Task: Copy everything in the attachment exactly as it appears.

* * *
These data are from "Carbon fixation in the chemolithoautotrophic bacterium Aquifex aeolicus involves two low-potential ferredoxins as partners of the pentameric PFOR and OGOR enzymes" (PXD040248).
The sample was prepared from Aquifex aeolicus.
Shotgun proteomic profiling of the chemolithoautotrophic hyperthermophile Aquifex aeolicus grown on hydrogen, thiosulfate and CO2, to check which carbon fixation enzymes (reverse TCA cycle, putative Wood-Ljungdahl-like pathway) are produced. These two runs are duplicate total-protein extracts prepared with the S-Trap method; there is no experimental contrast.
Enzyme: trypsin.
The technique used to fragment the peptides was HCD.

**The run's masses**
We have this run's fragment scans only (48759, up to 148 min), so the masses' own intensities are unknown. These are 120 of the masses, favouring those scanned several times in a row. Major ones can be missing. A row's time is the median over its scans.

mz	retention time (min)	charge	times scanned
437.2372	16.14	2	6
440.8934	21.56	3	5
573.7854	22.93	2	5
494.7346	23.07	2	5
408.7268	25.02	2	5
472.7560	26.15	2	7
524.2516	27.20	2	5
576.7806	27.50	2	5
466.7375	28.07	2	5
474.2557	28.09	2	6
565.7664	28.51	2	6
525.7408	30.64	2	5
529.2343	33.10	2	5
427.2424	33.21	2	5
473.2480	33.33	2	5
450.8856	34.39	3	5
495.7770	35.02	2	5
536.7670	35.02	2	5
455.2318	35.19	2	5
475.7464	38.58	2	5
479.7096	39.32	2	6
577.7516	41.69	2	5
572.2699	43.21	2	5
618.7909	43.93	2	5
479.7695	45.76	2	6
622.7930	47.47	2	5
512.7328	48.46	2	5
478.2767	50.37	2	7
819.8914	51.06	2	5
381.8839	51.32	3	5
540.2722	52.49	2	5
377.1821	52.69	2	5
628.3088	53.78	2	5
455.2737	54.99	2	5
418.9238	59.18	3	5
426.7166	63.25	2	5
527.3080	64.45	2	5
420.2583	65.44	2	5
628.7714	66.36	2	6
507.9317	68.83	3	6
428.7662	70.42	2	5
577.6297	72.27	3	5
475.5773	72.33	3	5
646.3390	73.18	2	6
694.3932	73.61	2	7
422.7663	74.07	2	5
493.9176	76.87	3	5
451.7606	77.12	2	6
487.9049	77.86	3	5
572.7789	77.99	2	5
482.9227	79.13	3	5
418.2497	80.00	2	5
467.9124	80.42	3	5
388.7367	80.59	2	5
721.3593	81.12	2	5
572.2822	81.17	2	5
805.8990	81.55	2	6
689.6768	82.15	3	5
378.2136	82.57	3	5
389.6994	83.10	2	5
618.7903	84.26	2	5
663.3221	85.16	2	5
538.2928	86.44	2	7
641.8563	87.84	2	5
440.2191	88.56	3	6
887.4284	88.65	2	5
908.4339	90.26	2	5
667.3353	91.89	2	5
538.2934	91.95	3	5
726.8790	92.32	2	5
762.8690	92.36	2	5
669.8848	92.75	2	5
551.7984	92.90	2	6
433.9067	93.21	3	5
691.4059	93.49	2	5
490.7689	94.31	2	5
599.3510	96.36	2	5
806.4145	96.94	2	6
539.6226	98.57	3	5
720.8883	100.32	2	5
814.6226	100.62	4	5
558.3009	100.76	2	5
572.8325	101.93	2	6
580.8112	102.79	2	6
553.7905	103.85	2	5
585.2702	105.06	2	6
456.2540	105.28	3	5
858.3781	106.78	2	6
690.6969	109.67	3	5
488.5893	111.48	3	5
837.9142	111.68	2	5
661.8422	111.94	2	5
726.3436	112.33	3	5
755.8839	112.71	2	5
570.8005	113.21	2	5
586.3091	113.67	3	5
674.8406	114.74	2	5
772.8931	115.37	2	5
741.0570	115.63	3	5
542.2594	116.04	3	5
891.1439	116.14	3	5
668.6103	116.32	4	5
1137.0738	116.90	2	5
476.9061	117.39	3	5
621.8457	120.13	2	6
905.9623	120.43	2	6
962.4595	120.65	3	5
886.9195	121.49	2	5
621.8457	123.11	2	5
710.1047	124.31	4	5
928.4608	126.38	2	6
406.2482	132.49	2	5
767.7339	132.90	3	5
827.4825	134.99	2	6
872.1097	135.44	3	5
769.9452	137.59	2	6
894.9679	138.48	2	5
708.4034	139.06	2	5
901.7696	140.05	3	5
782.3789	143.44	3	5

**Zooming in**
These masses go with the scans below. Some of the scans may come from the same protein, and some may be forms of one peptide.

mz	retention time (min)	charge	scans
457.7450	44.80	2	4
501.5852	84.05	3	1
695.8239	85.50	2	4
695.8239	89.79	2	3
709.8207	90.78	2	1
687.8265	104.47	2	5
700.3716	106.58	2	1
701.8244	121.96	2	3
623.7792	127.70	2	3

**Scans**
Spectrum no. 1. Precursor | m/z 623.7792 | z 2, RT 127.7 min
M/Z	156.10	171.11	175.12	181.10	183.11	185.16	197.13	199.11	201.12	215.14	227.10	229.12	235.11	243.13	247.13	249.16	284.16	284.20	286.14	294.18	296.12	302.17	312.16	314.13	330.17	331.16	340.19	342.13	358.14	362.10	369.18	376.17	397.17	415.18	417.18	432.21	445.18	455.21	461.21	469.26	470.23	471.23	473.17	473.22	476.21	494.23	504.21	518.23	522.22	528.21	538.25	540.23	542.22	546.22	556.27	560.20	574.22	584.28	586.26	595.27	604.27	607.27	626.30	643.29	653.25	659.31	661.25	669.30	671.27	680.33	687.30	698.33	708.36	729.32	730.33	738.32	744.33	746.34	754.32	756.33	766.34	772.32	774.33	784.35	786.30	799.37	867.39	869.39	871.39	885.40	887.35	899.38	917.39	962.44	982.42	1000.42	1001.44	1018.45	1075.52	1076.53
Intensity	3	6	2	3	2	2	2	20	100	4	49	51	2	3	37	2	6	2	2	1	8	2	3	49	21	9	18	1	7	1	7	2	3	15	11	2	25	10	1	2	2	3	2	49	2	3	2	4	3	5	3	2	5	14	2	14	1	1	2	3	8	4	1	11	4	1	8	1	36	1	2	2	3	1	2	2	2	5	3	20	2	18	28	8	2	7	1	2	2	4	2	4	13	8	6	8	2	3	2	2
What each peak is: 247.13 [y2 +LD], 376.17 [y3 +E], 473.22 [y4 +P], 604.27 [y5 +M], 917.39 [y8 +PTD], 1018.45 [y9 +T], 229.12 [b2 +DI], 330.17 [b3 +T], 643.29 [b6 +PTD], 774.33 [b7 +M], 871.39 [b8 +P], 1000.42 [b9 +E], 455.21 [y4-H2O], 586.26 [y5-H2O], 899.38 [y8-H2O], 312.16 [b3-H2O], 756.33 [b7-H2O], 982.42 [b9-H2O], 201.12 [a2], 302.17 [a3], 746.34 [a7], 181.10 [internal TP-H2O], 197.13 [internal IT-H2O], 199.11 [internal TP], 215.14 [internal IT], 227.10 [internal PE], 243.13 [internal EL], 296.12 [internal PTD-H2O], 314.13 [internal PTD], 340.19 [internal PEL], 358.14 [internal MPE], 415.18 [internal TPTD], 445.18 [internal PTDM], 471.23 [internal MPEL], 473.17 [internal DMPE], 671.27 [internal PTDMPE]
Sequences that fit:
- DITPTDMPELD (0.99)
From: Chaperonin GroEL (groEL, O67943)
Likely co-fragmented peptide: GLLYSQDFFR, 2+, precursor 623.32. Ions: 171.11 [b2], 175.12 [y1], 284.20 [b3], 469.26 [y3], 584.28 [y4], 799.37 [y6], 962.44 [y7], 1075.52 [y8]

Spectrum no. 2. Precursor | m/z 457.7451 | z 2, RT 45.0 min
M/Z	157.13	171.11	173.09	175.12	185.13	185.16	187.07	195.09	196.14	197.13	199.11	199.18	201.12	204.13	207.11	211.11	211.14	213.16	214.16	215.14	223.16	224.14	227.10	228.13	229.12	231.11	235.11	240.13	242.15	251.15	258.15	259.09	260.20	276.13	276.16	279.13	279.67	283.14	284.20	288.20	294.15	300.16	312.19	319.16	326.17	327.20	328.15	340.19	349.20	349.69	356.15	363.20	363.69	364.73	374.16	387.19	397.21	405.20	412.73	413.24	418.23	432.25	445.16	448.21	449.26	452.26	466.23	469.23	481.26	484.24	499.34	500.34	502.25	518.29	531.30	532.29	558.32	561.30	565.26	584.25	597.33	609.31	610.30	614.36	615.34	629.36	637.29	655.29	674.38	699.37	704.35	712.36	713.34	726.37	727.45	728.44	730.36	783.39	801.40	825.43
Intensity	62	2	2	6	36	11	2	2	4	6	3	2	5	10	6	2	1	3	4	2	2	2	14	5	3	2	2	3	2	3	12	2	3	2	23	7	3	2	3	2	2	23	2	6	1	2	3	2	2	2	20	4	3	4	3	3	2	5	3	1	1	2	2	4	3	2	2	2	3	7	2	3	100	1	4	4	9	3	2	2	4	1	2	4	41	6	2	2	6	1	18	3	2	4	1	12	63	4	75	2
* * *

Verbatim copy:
These data are from "Carbon fixation in the chemolithoautotrophic bacterium Aquifex aeolicus involves two low-potential ferredoxins as partners of the pentameric PFOR and OGOR enzymes" (PXD040248).
The sample was prepared from Aquifex aeolicus.
Shotgun proteomic profiling of the chemolithoautotrophic hyperthermophile Aquifex aeolicus grown on hydrogen, thiosulfate and CO2, to check which carbon fixation enzymes (reverse TCA cycle, putative Wood-Ljungdahl-like pathway) are produced. These two runs are duplicate total-protein extracts prepared with the S-Trap method; there is no experimental contrast.
Enzyme: trypsin.
The technique used to fragment the peptides was HCD.

**The run's masses**
We have this run's fragment scans only (48759, up to 148 min), so the masses' own intensities are unknown. These are 120 of the masses, favouring those scanned several times in a row. Major ones can be missing. A row's time is the median over its scans.

mz	retention time (min)	charge	times scanned
437.2372	16.14	2	6
440.8934	21.56	3	5
573.7854	22.93	2	5
494.7346	23.07	2	5
408.7268	25.02	2	5
472.7560	26.15	2	7
524.2516	27.20	2	5
576.7806	27.50	2	5
466.7375	28.07	2	5
474.2557	28.09	2	6
565.7664	28.51	2	6
525.7408	30.64	2	5
529.2343	33.10	2	5
427.2424	33.21	2	5
473.2480	33.33	2	5
450.8856	34.39	3	5
495.7770	35.02	2	5
536.7670	35.02	2	5
455.2318	35.19	2	5
475.7464	38.58	2	5
479.7096	39.32	2	6
577.7516	41.69	2	5
572.2699	43.21	2	5
618.7909	43.93	2	5
479.7695	45.76	2	6
622.7930	47.47	2	5
512.7328	48.46	2	5
478.2767	50.37	2	7
819.8914	51.06	2	5
381.8839	51.32	3	5
540.2722	52.49	2	5
377.1821	52.69	2	5
628.3088	53.78	2	5
455.2737	54.99	2	5
418.9238	59.18	3	5
426.7166	63.25	2	5
527.3080	64.45	2	5
420.2583	65.44	2	5
628.7714	66.36	2	6
507.9317	68.83	3	6
428.7662	70.42	2	5
577.6297	72.27	3	5
475.5773	72.33	3	5
646.3390	73.18	2	6
694.3932	73.61	2	7
422.7663	74.07	2	5
493.9176	76.87	3	5
451.7606	77.12	2	6
487.9049	77.86	3	5
572.7789	77.99	2	5
482.9227	79.13	3	5
418.2497	80.00	2	5
467.9124	80.42	3	5
388.7367	80.59	2	5
721.3593	81.12	2	5
572.2822	81.17	2	5
805.8990	81.55	2	6
689.6768	82.15	3	5
378.2136	82.57	3	5
389.6994	83.10	2	5
618.7903	84.26	2	5
663.3221	85.16	2	5
538.2928	86.44	2	7
641.8563	87.84	2	5
440.2191	88.56	3	6
887.4284	88.65	2	5
908.4339	90.26	2	5
667.3353	91.89	2	5
538.2934	91.95	3	5
726.8790	92.32	2	5
762.8690	92.36	2	5
669.8848	92.75	2	5
551.7984	92.90	2	6
433.9067	93.21	3	5
691.4059	93.49	2	5
490.7689	94.31	2	5
599.3510	96.36	2	5
806.4145	96.94	2	6
539.6226	98.57	3	5
720.8883	100.32	2	5
814.6226	100.62	4	5
558.3009	100.76	2	5
572.8325	101.93	2	6
580.8112	102.79	2	6
553.7905	103.85	2	5
585.2702	105.06	2	6
456.2540	105.28	3	5
858.3781	106.78	2	6
690.6969	109.67	3	5
488.5893	111.48	3	5
837.9142	111.68	2	5
661.8422	111.94	2	5
726.3436	112.33	3	5
755.8839	112.71	2	5
570.8005	113.21	2	5
586.3091	113.67	3	5
674.8406	114.74	2	5
772.8931	115.37	2	5
741.0570	115.63	3	5
542.2594	116.04	3	5
891.1439	116.14	3	5
668.6103	116.32	4	5
1137.0738	116.90	2	5
476.9061	117.39	3	5
621.8457	120.13	2	6
905.9623	120.43	2	6
962.4595	120.65	3	5
886.9195	121.49	2	5
621.8457	123.11	2	5
710.1047	124.31	4	5
928.4608	126.38	2	6
406.2482	132.49	2	5
767.7339	132.90	3	5
827.4825	134.99	2	6
872.1097	135.44	3	5
769.9452	137.59	2	6
894.9679	138.48	2	5
708.4034	139.06	2	5
901.7696	140.05	3	5
782.3789	143.44	3	5

**Zooming in**
These masses go with the scans below. Some of the scans may come from the same protein, and some may be forms of one peptide.

mz	retention time (min)	charge	scans
457.7450	44.80	2	4
501.5852	84.05	3	1
695.8239	85.50	2	4
695.8239	89.79	2	3
709.8207	90.78	2	1
687.8265	104.47	2	5
700.3716	106.58	2	1
701.8244	121.96	2	3
623.7792	127.70	2	3

**Scans**
Spectrum no. 1. Precursor | m/z 623.7792 | z 2, RT 127.7 min
M/Z	156.10	171.11	175.12	181.10	183.11	185.16	197.13	199.11	201.12	215.14	227.10	229.12	235.11	243.13	247.13	249.16	284.16	284.20	286.14	294.18	296.12	302.17	312.16	314.13	330.17	331.16	340.19	342.13	358.14	362.10	369.18	376.17	397.17	415.18	417.18	432.21	445.18	455.21	461.21	469.26	470.23	471.23	473.17	473.22	476.21	494.23	504.21	518.23	522.22	528.21	538.25	540.23	542.22	546.22	556.27	560.20	574.22	584.28	586.26	595.27	604.27	607.27	626.30	643.29	653.25	659.31	661.25	669.30	671.27	680.33	687.30	698.33	708.36	729.32	730.33	738.32	744.33	746.34	754.32	756.33	766.34	772.32	774.33	784.35	786.30	799.37	867.39	869.39	871.39	885.40	887.35	899.38	917.39	962.44	982.42	1000.42	1001.44	1018.45	1075.52	1076.53
Intensity	3	6	2	3	2	2	2	20	100	4	49	51	2	3	37	2	6	2	2	1	8	2	3	49	21	9	18	1	7	1	7	2	3	15	11	2	25	10	1	2	2	3	2	49	2	3	2	4	3	5	3	2	5	14	2	14	1	1	2	3	8	4	1	11	4	1	8	1	36	1	2	2	3	1	2	2	2	5	3	20	2	18	28	8	2	7	1	2	2	4	2	4	13	8	6	8	2	3	2	2
What each peak is: 247.13 [y2 +LD], 376.17 [y3 +E], 473.22 [y4 +P], 604.27 [y5 +M], 917.39 [y8 +PTD], 1018.45 [y9 +T], 229.12 [b2 +DI], 330.17 [b3 +T], 643.29 [b6 +PTD], 774.33 [b7 +M], 871.39 [b8 +P], 1000.42 [b9 +E], 455.21 [y4-H2O], 586.26 [y5-H2O], 899.38 [y8-H2O], 312.16 [b3-H2O], 756.33 [b7-H2O], 982.42 [b9-H2O], 201.12 [a2], 302.17 [a3], 746.34 [a7], 181.10 [internal TP-H2O], 197.13 [internal IT-H2O], 199.11 [internal TP], 215.14 [internal IT], 227.10 [internal PE], 243.13 [internal EL], 296.12 [internal PTD-H2O], 314.13 [internal PTD], 340.19 [internal PEL], 358.14 [internal MPE], 415.18 [internal TPTD], 445.18 [internal PTDM], 471.23 [internal MPEL], 473.17 [internal DMPE], 671.27 [internal PTDMPE]
Sequences that fit:
- DITPTDMPELD (0.99)
From: Chaperonin GroEL (groEL, O67943)
Likely co-fragmented peptide: GLLYSQDFFR, 2+, precursor 623.32. Ions: 171.11 [b2], 175.12 [y1], 284.20 [b3], 469.26 [y3], 584.28 [y4], 799.37 [y6], 962.44 [y7], 1075.52 [y8]

Spectrum no. 2. Precursor | m/z 457.7451 | z 2, RT 45.0 min
M/Z	157.13	171.11	173.09	175.12	185.13	185.16	187.07	195.09	196.14	197.13	199.11	199.18	201.12	204.13	207.11	211.11	211.14	213.16	214.16	215.14	223.16	224.14	227.10	228.13	229.12	231.11	235.11	240.13	242.15	251.15	258.15	259.09	260.20	276.13	276.16	279.13	279.67	283.14	284.20	288.20	294.15	300.16	312.19	319.16	326.17	327.20	328.15	340.19	349.20	349.69	356.15	363.20	363.69	364.73	374.16	387.19	397.21	405.20	412.73	413.24	418.23	432.25	445.16	448.21	449.26	452.26	466.23	469.23	481.26	484.24	499.34	500.34	502.25	518.29	531.30	532.29	558.32	561.30	565.26	584.25	597.33	609.31	610.30	614.36	615.34	629.36	637.29	655.29	674.38	699.37	704.35	712.36	713.34	726.37	727.45	728.44	730.36	783.39	801.40	825.43
Intensity	62	2	2	6	36	11	2	2	4	6	3	2	5	10	6	2	1	3	4	2	2	2	14	5	3	2	2	3	2	3	12	2	3	2	23	7	3	2	3	2	2	23	2	6	1	2	3	2	2	2	20	4	3	4	3	3	2	5	3	1	1	2	2	4	3	2	2	2	3	7	2	3	100	1	4	4	9	3	2	2	4	1	2	4	41	6	2	2	6	1	18	3	2	4	1	12	63	4	75	2